With the constantly changing climatic conditions and environment, we usually fear that the things which we get to experience today, our next generation might not. And one such thing is Majuli Island, a paradise disappearing in the lap of the Brahmaputra day by day. As if, the island originated from the river and the river wants it back gradually. While Majuli is known for its culture and craft, it is a hub of Assamese neo-Vaishnavite culture, initiated around 15th century by the revered Assamese saint Sankardeva and his disciple Madhavdeva. Many Satras or monasteries constructed by the saint still survive and represent the colorful Assamese culture. The people survive here on weaving, pottery, agriculture and fishing. The traveler within me wanted this place to remain untouched and the human within me wanted these people to get a chance to improve their social life where they have at least basic facilities of education, medical and employment. It is the place which should be on top of your travel list to feel the rawness, untouched nature and warmth of people. So ditch the crowded hill station and sail to Majuli with your loved ones.
Why you should visit Majuli!
- To know about Satras-
Satras were initiated by saint Srimanta Sankardeva and his disciple Madhavdeva. Many Satras constructed by the saint still survive and represent the colorful Assamese culture. The children start following the Satra culture when they are very young, from the age of 4-5 years. Their parents decide if this is best for their children to leave home and live in the cultural hub. But the they have the freedom to decide on their own if they continue to follow those strict rules or be the part of outer society which has thousand number of unsaid rules. Discover the untold stories of Satras and spend time with the little dancing monks.
To see the beautiful landscapes
Being in Majuli, is like being in a vivid dream where you find everything is just so perfect. The little huts standing on the fours bamboos, the never ending smiles , the picture perfect landscapes and a vast river front. Feel free to sepnd a day near the river under the shade of trees, or in the huts near the paddy fields. Catch fish with locales or cycle in the narrow lanes to get lost in this island.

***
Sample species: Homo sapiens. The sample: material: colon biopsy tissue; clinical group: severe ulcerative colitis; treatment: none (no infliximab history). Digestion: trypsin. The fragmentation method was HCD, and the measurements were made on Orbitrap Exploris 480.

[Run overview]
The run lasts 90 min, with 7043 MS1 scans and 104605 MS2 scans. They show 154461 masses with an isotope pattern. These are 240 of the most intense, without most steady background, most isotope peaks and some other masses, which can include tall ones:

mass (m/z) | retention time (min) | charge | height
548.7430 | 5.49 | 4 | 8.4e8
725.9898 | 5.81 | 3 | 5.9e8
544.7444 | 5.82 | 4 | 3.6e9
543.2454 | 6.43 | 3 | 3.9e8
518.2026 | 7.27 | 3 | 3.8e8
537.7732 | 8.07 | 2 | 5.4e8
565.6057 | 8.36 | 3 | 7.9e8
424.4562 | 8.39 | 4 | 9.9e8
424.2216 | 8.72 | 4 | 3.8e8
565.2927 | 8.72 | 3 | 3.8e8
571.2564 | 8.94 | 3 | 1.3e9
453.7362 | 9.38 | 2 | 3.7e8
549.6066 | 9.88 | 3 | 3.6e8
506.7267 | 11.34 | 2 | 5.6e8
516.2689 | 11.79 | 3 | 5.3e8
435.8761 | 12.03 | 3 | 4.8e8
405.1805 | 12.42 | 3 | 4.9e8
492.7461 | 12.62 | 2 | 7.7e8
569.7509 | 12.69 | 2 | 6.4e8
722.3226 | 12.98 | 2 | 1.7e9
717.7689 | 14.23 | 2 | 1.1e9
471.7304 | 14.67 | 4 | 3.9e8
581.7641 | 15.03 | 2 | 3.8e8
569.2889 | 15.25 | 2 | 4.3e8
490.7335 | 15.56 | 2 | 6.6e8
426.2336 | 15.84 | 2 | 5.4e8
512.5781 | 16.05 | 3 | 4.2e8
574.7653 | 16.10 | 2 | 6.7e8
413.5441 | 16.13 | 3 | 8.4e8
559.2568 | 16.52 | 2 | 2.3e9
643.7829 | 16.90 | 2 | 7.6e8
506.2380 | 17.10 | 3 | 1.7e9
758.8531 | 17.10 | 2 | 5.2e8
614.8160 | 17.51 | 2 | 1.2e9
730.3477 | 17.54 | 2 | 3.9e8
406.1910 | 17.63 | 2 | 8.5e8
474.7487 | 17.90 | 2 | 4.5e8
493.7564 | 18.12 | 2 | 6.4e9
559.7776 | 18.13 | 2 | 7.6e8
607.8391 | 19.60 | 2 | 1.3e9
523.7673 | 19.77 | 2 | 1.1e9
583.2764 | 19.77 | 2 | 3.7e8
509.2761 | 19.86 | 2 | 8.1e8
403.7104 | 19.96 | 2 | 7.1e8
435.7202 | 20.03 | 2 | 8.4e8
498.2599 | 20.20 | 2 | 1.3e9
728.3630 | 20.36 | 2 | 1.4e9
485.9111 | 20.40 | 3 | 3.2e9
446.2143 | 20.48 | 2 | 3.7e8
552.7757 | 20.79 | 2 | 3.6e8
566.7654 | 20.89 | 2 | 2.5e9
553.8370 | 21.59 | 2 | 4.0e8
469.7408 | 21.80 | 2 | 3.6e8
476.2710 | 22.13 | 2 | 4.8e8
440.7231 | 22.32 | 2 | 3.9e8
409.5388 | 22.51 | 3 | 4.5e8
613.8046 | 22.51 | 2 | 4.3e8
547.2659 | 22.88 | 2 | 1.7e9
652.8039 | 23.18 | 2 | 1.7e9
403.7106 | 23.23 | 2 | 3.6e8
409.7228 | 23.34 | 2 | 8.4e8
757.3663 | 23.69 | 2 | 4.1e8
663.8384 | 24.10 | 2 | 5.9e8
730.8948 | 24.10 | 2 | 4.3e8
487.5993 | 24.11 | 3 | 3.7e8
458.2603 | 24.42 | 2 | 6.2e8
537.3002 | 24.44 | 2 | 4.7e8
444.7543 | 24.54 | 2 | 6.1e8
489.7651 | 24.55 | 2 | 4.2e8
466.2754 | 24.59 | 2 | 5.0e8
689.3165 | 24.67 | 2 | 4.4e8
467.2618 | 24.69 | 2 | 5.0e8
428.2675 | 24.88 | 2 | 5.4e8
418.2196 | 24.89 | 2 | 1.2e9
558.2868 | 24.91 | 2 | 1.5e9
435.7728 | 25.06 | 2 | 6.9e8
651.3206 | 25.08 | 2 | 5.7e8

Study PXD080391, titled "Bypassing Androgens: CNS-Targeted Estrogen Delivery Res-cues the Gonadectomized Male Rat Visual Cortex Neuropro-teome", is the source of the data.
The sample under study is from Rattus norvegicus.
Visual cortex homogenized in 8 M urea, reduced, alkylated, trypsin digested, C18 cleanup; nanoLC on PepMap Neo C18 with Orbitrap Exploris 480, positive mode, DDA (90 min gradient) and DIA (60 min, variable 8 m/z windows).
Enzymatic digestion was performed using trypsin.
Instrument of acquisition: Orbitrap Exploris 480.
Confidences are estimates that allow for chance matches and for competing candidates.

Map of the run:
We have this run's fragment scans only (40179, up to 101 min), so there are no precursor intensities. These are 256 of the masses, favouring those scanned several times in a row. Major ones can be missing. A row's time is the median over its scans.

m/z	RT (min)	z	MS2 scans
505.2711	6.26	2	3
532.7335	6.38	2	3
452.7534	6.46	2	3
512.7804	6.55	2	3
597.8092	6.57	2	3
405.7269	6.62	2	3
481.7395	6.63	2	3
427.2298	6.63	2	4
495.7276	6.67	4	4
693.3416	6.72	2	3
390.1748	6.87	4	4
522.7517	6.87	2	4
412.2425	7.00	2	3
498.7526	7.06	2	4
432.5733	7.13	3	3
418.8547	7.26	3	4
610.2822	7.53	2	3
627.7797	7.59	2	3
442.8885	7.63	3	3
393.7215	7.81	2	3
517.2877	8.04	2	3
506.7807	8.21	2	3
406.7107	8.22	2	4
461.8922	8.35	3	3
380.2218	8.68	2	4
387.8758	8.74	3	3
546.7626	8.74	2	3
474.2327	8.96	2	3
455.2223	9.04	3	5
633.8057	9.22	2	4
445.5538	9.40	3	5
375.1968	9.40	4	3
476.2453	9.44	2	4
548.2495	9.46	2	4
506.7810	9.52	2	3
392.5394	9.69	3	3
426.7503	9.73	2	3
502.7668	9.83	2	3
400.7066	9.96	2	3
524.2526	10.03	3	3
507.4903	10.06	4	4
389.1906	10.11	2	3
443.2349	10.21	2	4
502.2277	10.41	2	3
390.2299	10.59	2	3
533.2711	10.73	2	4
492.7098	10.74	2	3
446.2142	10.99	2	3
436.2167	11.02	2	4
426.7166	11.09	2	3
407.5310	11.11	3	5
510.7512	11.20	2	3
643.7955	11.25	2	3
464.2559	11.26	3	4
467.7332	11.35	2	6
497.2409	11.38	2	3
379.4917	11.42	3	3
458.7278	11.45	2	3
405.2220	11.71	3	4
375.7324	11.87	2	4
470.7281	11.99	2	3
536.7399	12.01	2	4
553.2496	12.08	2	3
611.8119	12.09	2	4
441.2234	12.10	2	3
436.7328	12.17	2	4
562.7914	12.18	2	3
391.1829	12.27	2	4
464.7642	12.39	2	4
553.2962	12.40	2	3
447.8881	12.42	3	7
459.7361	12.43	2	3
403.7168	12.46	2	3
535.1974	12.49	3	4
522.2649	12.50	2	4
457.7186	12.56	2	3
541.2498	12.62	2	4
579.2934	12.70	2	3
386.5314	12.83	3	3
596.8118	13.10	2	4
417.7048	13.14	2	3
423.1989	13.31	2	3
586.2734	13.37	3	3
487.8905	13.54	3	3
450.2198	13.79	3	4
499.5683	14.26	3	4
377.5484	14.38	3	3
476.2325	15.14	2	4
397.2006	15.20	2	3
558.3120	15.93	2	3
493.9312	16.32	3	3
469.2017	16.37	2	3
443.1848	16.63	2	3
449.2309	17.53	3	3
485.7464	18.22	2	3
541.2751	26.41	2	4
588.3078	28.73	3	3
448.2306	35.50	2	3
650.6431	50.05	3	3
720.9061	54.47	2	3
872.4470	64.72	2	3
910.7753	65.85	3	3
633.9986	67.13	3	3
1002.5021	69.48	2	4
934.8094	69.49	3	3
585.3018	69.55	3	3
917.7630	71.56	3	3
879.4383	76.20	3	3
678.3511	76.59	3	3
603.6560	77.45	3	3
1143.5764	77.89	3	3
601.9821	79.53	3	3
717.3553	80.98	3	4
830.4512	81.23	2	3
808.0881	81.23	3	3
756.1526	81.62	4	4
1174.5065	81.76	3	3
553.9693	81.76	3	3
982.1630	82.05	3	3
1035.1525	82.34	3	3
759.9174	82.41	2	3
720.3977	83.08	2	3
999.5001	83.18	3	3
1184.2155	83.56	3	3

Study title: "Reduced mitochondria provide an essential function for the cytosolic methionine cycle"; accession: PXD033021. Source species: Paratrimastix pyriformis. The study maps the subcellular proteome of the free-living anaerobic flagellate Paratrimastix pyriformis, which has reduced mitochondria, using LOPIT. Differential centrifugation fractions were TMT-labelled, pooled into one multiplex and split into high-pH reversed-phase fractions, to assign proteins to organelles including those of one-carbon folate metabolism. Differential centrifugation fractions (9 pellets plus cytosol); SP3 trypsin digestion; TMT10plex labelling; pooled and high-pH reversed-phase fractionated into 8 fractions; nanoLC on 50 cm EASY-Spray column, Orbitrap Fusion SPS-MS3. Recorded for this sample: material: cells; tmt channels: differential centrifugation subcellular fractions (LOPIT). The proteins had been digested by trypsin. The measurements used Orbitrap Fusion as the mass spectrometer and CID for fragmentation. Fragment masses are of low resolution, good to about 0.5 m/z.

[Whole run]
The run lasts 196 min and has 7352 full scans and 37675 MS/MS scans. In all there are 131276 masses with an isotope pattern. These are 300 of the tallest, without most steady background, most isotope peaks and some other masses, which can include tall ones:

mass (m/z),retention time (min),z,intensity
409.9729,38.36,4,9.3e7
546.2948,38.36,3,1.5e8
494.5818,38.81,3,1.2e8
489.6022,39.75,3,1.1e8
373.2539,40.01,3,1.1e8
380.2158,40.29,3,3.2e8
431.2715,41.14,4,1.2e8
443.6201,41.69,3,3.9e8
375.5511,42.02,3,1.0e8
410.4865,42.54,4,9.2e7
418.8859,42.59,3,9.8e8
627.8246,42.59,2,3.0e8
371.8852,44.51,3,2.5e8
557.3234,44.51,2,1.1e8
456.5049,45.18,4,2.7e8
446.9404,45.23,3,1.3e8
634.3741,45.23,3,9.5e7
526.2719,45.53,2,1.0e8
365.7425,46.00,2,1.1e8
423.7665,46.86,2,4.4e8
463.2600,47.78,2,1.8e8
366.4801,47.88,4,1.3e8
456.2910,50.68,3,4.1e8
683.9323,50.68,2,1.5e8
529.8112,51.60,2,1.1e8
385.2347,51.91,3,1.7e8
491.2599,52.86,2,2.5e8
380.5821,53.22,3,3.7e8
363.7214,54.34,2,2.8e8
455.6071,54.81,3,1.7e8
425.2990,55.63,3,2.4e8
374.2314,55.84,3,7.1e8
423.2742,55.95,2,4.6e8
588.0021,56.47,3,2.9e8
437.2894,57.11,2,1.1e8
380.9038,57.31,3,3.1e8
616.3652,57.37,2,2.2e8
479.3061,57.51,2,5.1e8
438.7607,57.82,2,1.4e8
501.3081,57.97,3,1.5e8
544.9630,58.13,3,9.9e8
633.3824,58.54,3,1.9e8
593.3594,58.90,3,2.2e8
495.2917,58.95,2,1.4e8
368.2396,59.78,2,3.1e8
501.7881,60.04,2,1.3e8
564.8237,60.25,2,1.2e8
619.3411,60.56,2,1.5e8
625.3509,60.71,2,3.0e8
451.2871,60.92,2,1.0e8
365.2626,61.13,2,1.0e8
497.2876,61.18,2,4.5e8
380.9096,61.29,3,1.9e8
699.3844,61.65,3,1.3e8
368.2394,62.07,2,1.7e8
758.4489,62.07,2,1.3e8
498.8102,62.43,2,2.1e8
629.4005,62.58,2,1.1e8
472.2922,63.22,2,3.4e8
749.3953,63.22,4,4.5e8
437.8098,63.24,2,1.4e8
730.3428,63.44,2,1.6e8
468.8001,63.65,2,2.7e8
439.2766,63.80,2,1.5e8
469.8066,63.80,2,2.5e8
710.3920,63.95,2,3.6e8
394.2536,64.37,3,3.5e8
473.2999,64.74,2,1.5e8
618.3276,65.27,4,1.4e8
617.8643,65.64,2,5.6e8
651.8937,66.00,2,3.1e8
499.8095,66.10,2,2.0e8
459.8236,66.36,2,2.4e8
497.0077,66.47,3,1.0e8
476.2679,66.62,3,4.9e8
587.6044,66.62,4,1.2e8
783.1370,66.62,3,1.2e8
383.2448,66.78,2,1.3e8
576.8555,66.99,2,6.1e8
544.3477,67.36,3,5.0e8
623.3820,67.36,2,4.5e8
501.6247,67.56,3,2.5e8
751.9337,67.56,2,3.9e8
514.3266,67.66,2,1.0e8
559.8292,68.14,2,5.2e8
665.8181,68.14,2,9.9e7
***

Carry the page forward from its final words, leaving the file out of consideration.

- A paradise for Bird watchers
Majuli is a paradise for nature lovers. The wetlands house migratory birds during winter, with bird watching a popular past time between November and March. Birds that can be seen here include pelicans, storks, Siberian cranes and whistling teals. There are also plenty of wild geese and ducks traversing the roads and wetlands. There are three main areas for bird watching on the island; the southeast, the southwest and the northern tip of the island.
- Magical sunrise and sunsets
Be ready to witness the most gorgeous sunset and sunrise ever. The silhouettes are stunning with fishing nets, boats, fisher men and more to make it a picture perfect. The dried river front gives the impression of beaches.The sunsets do have some unsual healing power for the tiring soul. And strange enough that in such a remote place, you would find travelers from around the world.
Majuli has a rich, deep rooted culture and the best time to exhibit is at the time of festivals. The major festivals are Majuli mahotasav in January and Ras mahotsav in November. Expect t the colorful dance and sumptuous food n you happen to be there during festival time.
How to reach Majuli
Nearest airports: Jorhat Airport at Rowriah on the south and Lilabari Airport at North Lakhimpur on the north.
Nearest railway stations: Mariani, Jorhat, North Lakhimpur.
Nearest bus stations: Assam State Transport Corporation (ASTC) station at Jorhat, ASTC station at North Lakhimpur, Public Bus-stand at Jorhat, Public Bus-stand at North Lakhimpur arid Public Bus-stand at Dhakuakhona.
From Jorhat to Majuli:-
- From Rowriah to Jorhat Public Bus-stand: By bus/autorickshaw/taxi.
Distance : 3 km
- From Mariani to Jorhat: by train/bus/taxi/autorickshaw.
Distance: 17 km
- From Jorhat to Nimatighat: by bus/autoickshow/taxi.
From Nimatighat, one can avail ferry services to reach Majuli.
- From Nimatighat to Kamalabarighat At every two hour from 08:30 am to 4:30 PM
Where to stay in Majuli:
- There are limited options to stay but whatever are the options-
Located in the by-lane of a small village in India’s largest river island, Majuli, staying in the eco-friendly property of La Maison de Ananda is definitely the best way to experience local culture and hospitality. Constructed by a French couple, Jim Chauvin and Maka Korbaa in 2005, it is now looked after by the head caretaker Monjit Risong, who lives next door with his family, and a small, affable staff.
email@example.com , +919957186356; From 300 per person; a cottage for 800. Go for cottage as it is more luxury on a meager amount
The best time to visit
Majuli is to coincide with the rasleela, at the time of the full moon in the month of Kartik (November); but Majuli can be visited all year around. During the rainy season much of the island is flooded, but ironically, it makes getting around (by boat) easier. I would still suggest to avoid rainy season. October- January is the best time as the weather is much cooler.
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